Isoflurane Improves the Tolerance to Pacing-induced Myocardial Ischemia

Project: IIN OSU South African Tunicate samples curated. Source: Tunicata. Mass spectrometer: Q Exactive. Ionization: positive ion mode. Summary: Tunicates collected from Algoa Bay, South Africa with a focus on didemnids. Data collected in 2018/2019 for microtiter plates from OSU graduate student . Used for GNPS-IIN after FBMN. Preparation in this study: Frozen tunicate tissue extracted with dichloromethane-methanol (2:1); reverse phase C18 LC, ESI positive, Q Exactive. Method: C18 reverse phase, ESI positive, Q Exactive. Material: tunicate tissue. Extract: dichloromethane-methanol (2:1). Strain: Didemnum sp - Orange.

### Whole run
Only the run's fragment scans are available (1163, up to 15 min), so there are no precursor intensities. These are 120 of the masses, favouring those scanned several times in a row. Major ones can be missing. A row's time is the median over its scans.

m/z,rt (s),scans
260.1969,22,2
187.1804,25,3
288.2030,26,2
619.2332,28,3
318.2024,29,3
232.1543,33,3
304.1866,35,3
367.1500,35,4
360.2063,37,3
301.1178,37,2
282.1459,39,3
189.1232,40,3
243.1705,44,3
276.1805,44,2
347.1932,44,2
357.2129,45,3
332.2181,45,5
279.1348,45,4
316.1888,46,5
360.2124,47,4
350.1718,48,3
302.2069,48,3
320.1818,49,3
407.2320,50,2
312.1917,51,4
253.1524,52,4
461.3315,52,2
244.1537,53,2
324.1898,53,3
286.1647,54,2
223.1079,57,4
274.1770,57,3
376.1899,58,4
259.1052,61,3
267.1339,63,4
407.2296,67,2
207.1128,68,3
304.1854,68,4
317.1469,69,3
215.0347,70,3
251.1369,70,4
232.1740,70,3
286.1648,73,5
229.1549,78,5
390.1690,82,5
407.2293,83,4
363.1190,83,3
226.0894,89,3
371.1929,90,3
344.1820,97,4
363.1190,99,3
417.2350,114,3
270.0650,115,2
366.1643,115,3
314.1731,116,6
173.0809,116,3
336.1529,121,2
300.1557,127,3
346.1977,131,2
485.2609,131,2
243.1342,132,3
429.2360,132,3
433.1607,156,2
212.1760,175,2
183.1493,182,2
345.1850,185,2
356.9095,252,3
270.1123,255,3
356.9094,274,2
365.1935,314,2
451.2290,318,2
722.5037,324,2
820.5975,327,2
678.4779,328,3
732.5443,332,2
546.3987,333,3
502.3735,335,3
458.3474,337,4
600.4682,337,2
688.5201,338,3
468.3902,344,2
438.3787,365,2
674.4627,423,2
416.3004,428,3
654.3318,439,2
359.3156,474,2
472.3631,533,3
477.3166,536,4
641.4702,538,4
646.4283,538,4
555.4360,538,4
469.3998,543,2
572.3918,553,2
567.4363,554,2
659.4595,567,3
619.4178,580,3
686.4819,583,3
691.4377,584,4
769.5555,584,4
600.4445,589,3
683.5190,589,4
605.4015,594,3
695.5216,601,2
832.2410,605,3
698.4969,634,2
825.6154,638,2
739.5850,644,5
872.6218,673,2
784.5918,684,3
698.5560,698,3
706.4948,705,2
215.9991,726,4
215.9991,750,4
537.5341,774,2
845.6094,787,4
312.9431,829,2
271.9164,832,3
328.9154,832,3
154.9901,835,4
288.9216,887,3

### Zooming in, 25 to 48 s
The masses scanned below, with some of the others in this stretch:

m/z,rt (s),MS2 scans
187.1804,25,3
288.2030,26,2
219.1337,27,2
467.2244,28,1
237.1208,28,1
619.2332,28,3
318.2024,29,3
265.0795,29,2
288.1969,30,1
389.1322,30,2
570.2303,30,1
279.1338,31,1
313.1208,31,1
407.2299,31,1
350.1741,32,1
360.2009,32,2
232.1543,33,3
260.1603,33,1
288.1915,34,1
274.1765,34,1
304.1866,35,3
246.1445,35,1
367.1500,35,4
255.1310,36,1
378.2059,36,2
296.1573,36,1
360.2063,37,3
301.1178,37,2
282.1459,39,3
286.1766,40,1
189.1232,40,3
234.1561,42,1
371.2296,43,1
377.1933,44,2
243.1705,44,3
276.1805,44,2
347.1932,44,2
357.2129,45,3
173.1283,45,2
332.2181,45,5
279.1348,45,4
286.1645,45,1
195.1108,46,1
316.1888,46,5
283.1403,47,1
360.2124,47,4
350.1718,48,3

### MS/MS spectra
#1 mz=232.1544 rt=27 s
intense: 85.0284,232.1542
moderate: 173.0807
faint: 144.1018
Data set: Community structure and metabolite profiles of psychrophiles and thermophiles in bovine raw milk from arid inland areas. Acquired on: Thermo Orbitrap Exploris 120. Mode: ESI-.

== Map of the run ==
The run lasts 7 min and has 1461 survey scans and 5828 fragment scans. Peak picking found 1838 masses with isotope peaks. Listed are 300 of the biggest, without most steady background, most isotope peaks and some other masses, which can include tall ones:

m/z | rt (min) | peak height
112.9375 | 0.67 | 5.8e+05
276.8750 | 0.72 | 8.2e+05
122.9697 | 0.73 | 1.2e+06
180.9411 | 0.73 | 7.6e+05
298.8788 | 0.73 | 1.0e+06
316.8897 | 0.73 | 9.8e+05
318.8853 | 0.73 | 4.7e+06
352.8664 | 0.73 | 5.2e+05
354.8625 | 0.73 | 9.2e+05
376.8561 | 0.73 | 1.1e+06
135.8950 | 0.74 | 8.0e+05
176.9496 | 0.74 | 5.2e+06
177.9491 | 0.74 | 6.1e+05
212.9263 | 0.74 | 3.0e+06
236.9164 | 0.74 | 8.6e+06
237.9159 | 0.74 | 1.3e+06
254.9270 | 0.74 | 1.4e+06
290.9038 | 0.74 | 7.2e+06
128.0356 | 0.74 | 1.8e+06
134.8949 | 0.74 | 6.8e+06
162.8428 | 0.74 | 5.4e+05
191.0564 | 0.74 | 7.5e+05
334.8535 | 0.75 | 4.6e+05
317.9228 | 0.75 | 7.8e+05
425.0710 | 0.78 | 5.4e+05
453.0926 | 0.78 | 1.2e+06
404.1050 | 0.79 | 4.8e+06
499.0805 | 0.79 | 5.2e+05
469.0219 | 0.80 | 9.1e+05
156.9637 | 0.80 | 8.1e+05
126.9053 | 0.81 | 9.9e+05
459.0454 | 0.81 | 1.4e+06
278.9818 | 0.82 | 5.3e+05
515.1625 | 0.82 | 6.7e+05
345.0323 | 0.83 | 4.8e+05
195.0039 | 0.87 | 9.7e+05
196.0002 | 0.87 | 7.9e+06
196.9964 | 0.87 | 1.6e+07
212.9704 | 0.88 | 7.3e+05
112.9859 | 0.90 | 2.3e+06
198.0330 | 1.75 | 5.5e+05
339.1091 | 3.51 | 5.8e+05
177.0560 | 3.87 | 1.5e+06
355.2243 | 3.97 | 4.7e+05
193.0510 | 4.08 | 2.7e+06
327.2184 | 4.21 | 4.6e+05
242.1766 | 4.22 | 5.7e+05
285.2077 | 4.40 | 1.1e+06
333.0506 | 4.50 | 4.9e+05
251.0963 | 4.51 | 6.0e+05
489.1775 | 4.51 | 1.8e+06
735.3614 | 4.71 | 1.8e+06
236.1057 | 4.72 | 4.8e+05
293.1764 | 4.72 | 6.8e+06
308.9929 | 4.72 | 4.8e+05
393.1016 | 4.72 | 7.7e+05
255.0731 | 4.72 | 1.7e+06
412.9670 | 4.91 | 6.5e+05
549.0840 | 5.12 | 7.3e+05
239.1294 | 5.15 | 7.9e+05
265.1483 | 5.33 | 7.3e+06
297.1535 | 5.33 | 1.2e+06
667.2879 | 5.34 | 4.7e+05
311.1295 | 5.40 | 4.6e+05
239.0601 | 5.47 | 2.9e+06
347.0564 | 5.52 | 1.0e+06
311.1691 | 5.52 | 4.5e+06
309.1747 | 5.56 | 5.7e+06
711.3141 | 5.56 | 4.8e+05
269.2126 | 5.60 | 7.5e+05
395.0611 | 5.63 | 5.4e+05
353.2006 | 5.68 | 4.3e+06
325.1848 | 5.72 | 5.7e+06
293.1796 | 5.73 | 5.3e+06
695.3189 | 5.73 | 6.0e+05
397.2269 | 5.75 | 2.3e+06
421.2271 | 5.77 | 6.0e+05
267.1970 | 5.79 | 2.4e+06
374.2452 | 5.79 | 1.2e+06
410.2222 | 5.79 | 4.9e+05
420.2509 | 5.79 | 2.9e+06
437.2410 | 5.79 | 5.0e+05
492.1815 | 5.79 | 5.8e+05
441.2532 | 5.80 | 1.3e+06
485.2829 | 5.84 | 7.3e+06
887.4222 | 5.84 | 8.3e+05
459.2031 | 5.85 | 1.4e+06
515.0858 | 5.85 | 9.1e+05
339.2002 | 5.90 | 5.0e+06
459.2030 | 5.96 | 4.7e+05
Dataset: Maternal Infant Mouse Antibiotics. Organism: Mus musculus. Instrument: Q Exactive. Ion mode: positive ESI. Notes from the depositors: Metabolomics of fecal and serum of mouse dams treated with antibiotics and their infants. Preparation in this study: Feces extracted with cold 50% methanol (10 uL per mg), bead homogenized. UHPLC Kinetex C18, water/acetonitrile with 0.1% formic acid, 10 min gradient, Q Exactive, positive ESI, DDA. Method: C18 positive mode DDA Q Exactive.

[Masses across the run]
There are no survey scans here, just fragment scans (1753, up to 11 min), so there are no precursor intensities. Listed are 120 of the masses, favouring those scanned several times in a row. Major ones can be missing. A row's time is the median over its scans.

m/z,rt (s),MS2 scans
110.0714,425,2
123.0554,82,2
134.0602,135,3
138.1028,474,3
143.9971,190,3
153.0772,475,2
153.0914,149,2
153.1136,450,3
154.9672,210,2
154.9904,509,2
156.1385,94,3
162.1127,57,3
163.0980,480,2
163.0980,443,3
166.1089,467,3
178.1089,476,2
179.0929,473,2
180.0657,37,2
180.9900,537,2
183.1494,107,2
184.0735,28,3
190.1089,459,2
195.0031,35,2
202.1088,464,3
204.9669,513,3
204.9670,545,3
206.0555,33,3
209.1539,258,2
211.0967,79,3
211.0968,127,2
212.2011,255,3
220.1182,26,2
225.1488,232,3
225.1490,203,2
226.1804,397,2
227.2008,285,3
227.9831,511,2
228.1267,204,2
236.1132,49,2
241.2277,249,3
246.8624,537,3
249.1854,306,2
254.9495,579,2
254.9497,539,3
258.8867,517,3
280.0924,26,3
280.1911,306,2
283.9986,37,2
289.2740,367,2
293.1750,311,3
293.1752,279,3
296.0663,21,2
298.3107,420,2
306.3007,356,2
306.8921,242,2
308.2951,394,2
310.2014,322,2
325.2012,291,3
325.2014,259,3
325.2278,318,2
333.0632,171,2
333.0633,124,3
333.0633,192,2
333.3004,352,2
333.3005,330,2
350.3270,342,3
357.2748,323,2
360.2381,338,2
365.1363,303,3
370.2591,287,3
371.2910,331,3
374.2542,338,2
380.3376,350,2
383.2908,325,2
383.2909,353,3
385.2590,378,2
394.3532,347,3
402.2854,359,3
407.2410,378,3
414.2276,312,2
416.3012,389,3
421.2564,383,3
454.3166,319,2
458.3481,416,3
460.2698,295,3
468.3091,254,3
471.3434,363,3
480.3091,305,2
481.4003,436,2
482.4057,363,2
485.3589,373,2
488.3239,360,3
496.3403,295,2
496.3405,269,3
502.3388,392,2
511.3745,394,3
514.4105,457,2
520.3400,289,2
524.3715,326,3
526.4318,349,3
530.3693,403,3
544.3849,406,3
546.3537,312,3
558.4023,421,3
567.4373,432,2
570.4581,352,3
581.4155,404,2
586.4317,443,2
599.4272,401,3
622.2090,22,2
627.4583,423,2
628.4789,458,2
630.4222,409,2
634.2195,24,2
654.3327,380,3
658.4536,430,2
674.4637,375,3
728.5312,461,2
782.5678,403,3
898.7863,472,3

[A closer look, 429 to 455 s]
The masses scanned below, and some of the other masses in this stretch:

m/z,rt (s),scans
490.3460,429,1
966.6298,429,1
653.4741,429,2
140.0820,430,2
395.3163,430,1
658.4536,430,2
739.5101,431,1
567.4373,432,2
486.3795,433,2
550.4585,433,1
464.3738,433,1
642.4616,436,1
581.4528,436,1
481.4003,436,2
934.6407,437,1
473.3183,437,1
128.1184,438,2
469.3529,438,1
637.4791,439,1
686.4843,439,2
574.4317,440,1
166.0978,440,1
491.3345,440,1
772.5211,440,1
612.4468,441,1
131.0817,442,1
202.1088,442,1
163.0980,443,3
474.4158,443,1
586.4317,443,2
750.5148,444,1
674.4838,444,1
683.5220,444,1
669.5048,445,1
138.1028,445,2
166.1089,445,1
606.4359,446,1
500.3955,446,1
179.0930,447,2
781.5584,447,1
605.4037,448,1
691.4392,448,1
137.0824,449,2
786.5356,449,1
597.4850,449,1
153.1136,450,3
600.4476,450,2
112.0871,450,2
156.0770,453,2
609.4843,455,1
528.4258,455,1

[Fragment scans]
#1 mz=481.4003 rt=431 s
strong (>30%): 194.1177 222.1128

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Fourteen patients with normal, global, left ventricular function scheduled for elective myocardial revascularization were studied at rest and during atrial pacing before and during isoflurane anesthesia (0.5% end-tidal) plus 50% nitrous oxide. Rapid atrial pacing was performed in a stepwise fashion until the onset of angina pectoris in the awake patients. The same step increase in pacing rate was applied in the anesthetized patients. Compared with prepacing baseline values, isoflurane significantly decreased systemic blood pressure, coronary perfusion pressure, the rate-pressure product, and cardiac index. No patient had ST-segment depression while awake or during isoflurane anesthesia before pacing was started. Prepacing left and right ventricular filling pressures and wave forms were normal, both while awake and during isoflurane anesthesia. The mean pacing rate at which first signs of myocardial ischemia appeared (V5 ST-segment depression ≥0.1 mV, increase in pulmonary capillary wedge pressure (PCWP) to ≥15 mmHg, and prominent PCWP v-waves ≥20 mmHg) was significantly higher during isoflurane anesthesia than in the awake patients (128 ± vs. 115 ± 5 beats/min). With the exception of one patient, the individual pacing rates inducing first signs of ischemia in the awake patients were below the anginal threshold. None of the patients had a reduced ischemic threshold during anesthesia. Eleven anesthetized patients tolerated a higher pacing rate until initial signs of ischemia appeared. In four of these patients, the pacing rate required to induce first signs of ischemia was above the heart rate at which chest pain had been induced while they were awake. At a peak atrial pacing rate of 129 ‡ 5 beats/min, which had induced angina pectoris in the awake patients, the increase in PCWP was significantly smaller during pacing with isoflurane than during control pacing. Prominent PCWP v-waves (>20 mmHg) appeared in 12 of the 14 patients during initial pacing to angina and in eight patients paced during isoflurane anesthesia. In six of these eight patients, the abnormal v-waves were less prominent than those observed during control pacing. Ischemic ST-segment changes developed in 13 of 14 patients during initial pacing and in nine patients during pacing with isoflurane. Mean V5 ST-segment depression during the two pacing periods was significantly different, averaging 0.19 and 0.11 m V, respectively. The authors conclude that a low concentration of isoflurane plus nitrous oxide improves the tolerance to pacing-induced myocardial ischemia in patients with significant coronary artery disease.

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